The Postal Service IG has said that landlords of leased postal facilities are not performing repairs as required by their agreements but that postal officials also are not doing enough to hold them to those agreements.
The report is the latest in a series by the IG on maintenance and repair issues at postal facilities; while the earlier reports focused on those the USPS owns, the latest centers on issues involving the roughly 25,000 leased facilities totaling some 80 million square feet.
In a statistical sample of some 200 out of some 59,000 repair requests—some of them routine, others urgent—it found that the Postal Service’s Landlord Maintenance Program office “did not ensure the contractor followed up on urgent/routine repairs to ensure work was completed within 30 days. As a result, landlords did not complete 118 of 192 (61 percent) urgent/routine repair requests as required.”
“The repairs landlords did not complete within the 30-day requirement included requests to fix leaking roofs, broken docks and doors, and potholes in pavement and parking lots. We also found that landlords took 112 days on average to address these issues,” it said.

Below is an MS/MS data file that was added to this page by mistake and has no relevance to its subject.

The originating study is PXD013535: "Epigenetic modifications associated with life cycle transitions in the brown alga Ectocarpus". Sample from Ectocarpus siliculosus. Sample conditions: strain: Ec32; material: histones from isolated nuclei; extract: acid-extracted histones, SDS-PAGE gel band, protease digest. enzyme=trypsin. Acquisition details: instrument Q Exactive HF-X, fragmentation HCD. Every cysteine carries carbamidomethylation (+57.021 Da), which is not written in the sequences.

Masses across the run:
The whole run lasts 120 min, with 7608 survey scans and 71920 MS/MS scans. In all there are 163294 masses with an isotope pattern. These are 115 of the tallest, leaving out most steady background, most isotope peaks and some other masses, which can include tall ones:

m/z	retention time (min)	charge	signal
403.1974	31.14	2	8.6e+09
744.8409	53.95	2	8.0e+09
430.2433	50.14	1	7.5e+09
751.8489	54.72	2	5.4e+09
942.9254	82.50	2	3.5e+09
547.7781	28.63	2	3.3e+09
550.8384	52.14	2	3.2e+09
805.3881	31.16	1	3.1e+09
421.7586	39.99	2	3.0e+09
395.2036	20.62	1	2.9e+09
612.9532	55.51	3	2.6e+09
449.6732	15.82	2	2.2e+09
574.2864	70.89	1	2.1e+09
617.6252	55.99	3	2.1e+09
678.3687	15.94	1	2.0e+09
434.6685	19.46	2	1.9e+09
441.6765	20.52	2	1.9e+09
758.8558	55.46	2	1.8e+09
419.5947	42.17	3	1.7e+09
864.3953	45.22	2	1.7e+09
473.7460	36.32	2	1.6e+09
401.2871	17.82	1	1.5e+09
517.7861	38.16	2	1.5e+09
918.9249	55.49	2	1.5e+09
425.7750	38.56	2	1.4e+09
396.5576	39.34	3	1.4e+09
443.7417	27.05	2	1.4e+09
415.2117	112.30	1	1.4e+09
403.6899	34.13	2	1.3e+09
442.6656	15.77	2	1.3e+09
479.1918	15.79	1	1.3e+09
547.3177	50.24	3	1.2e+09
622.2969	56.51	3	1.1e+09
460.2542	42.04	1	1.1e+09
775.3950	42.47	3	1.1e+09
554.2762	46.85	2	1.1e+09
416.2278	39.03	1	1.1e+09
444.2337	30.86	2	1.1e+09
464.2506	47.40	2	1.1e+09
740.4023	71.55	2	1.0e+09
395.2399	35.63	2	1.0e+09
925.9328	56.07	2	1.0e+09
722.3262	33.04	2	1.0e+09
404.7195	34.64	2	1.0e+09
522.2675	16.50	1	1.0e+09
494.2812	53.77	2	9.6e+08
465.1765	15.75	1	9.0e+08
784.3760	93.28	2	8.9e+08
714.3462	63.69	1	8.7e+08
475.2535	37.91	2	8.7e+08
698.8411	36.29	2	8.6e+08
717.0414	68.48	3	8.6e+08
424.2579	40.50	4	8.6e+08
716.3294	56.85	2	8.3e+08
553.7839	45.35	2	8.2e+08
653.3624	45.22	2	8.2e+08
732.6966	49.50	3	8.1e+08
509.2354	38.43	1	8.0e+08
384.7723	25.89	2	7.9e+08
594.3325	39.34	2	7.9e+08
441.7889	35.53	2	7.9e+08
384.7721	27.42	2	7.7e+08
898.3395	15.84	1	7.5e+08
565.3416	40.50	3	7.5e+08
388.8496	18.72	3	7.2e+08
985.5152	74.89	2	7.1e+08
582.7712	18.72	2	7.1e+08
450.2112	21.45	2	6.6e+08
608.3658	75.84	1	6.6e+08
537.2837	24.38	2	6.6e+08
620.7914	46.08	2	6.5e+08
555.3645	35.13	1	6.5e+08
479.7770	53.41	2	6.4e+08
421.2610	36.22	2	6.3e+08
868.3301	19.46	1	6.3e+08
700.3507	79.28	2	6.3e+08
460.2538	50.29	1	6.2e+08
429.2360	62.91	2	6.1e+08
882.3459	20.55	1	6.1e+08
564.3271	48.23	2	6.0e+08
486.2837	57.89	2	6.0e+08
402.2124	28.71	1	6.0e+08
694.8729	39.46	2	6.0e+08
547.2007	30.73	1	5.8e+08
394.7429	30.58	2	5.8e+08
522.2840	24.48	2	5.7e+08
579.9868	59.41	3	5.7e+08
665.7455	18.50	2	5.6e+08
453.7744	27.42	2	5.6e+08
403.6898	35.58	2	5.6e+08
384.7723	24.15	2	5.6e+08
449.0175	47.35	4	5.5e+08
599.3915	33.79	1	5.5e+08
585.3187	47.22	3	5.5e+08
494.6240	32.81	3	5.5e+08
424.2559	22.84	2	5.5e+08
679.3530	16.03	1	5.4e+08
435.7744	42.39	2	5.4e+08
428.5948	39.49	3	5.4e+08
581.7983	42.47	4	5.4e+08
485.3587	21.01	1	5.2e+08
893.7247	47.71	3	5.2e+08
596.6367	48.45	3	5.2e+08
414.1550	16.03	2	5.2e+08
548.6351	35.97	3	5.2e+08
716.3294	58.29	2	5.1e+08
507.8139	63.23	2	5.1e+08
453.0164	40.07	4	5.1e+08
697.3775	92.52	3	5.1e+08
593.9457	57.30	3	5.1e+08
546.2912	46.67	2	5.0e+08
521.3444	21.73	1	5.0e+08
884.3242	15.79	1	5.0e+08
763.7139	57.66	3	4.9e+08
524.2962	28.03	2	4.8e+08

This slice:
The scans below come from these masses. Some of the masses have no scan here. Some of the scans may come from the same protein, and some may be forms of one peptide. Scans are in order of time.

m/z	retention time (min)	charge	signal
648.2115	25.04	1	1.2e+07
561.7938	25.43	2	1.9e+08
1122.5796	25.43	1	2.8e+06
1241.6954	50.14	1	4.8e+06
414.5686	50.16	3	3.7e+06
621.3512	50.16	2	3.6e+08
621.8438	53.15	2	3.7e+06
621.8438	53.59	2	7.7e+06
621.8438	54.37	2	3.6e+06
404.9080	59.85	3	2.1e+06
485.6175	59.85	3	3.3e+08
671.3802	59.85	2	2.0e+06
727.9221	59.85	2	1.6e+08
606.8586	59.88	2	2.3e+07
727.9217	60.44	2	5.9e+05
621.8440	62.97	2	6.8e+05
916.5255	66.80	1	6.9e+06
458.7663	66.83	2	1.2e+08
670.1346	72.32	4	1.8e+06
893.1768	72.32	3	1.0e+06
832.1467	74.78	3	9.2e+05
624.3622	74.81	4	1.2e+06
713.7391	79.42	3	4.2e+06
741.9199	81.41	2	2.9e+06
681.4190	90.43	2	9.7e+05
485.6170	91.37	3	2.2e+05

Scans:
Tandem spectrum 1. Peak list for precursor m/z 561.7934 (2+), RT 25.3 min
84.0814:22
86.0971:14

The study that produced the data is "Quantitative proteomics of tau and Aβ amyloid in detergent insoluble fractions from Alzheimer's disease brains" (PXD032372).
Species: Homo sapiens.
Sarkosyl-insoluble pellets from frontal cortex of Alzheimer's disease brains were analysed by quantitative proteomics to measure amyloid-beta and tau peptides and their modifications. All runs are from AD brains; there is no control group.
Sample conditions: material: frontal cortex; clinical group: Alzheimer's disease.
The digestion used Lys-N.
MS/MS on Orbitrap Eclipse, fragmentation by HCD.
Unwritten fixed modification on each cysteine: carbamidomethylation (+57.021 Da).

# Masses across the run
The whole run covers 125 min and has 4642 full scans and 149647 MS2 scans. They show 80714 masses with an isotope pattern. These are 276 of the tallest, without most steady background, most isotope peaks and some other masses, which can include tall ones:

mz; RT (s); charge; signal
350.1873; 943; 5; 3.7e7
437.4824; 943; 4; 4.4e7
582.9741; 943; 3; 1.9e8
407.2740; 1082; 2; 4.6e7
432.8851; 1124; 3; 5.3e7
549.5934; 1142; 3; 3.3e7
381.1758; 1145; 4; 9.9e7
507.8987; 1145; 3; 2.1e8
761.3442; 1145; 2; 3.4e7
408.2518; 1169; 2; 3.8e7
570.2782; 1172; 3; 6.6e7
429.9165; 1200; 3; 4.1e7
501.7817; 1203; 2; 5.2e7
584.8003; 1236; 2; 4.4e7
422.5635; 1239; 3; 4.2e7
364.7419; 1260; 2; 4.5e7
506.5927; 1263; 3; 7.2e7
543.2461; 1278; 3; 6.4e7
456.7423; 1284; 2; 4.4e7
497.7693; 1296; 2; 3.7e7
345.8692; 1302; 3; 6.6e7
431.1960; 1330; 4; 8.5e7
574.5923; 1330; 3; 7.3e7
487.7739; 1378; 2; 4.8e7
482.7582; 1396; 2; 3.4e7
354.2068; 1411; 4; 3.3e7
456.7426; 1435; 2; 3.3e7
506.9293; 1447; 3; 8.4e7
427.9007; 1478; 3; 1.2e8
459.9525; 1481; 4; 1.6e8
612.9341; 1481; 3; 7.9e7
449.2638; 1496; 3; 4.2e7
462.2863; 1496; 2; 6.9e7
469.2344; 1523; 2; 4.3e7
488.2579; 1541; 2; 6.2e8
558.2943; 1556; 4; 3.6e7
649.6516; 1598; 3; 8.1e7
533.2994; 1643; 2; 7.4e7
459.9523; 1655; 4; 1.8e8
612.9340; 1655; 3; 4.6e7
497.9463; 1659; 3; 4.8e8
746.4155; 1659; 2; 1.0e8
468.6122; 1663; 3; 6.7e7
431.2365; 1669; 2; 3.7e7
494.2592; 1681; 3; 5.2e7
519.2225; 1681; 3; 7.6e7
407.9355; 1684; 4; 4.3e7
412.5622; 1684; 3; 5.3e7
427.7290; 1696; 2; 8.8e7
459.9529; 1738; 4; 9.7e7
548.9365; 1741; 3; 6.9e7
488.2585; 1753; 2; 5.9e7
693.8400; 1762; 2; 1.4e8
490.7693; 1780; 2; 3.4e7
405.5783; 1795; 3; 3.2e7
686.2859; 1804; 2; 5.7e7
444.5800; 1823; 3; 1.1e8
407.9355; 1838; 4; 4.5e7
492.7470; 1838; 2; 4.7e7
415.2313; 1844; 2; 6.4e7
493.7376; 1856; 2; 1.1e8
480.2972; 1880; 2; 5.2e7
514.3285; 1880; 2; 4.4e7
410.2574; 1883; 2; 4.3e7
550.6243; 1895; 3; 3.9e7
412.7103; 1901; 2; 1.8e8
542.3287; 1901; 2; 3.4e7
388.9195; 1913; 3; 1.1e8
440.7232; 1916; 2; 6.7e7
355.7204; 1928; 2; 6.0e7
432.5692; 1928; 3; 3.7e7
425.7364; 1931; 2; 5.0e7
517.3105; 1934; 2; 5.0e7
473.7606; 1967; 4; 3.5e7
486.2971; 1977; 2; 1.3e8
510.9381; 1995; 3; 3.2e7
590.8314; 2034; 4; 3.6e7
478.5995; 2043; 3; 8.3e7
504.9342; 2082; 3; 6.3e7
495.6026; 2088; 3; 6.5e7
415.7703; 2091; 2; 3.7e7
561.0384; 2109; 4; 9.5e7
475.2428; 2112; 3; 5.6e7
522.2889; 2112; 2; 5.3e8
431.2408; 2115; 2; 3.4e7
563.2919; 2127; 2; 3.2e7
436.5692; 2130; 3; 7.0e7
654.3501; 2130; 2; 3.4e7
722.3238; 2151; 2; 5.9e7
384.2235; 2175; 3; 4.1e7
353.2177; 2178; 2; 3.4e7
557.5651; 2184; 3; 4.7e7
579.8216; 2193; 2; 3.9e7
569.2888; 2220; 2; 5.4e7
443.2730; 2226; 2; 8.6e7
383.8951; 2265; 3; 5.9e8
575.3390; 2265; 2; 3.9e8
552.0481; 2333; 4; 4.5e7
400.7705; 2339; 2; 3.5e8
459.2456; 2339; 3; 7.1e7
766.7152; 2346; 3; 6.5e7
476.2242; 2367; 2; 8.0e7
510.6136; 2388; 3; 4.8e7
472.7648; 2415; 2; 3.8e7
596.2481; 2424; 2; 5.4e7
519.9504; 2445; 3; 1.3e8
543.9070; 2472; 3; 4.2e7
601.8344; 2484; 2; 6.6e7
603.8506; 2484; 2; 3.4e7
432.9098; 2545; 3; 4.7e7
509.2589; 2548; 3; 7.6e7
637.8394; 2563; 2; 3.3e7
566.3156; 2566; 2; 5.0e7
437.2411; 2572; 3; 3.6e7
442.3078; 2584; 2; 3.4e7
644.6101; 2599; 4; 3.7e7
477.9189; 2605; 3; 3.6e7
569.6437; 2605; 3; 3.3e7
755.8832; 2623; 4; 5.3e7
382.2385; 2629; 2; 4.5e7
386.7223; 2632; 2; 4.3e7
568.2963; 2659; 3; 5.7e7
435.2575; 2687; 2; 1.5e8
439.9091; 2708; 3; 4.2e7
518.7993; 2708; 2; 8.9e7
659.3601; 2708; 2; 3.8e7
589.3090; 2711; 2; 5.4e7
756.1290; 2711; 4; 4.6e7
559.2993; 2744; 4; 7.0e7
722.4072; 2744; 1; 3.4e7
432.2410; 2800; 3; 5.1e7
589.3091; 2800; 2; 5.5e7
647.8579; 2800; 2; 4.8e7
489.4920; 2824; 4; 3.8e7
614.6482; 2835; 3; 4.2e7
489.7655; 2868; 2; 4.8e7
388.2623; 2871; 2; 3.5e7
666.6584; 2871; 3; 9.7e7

The IG said it “found tiles potentially containing asbestos took up to 605 days to address. We also found delays up to 484 days occurred due to weather conditions to address potholes and crumbling concrete for sidewalk entrances, while repairs to leaking roofs took up to 151 days.
“We also found differing standards for landlord notification letters, repair procedures, and contractor performance goals, which increased the difficulty to manage the program and hold the contractor accountable for ensuring the landlord addressed and completed repairs timely,” the IG said.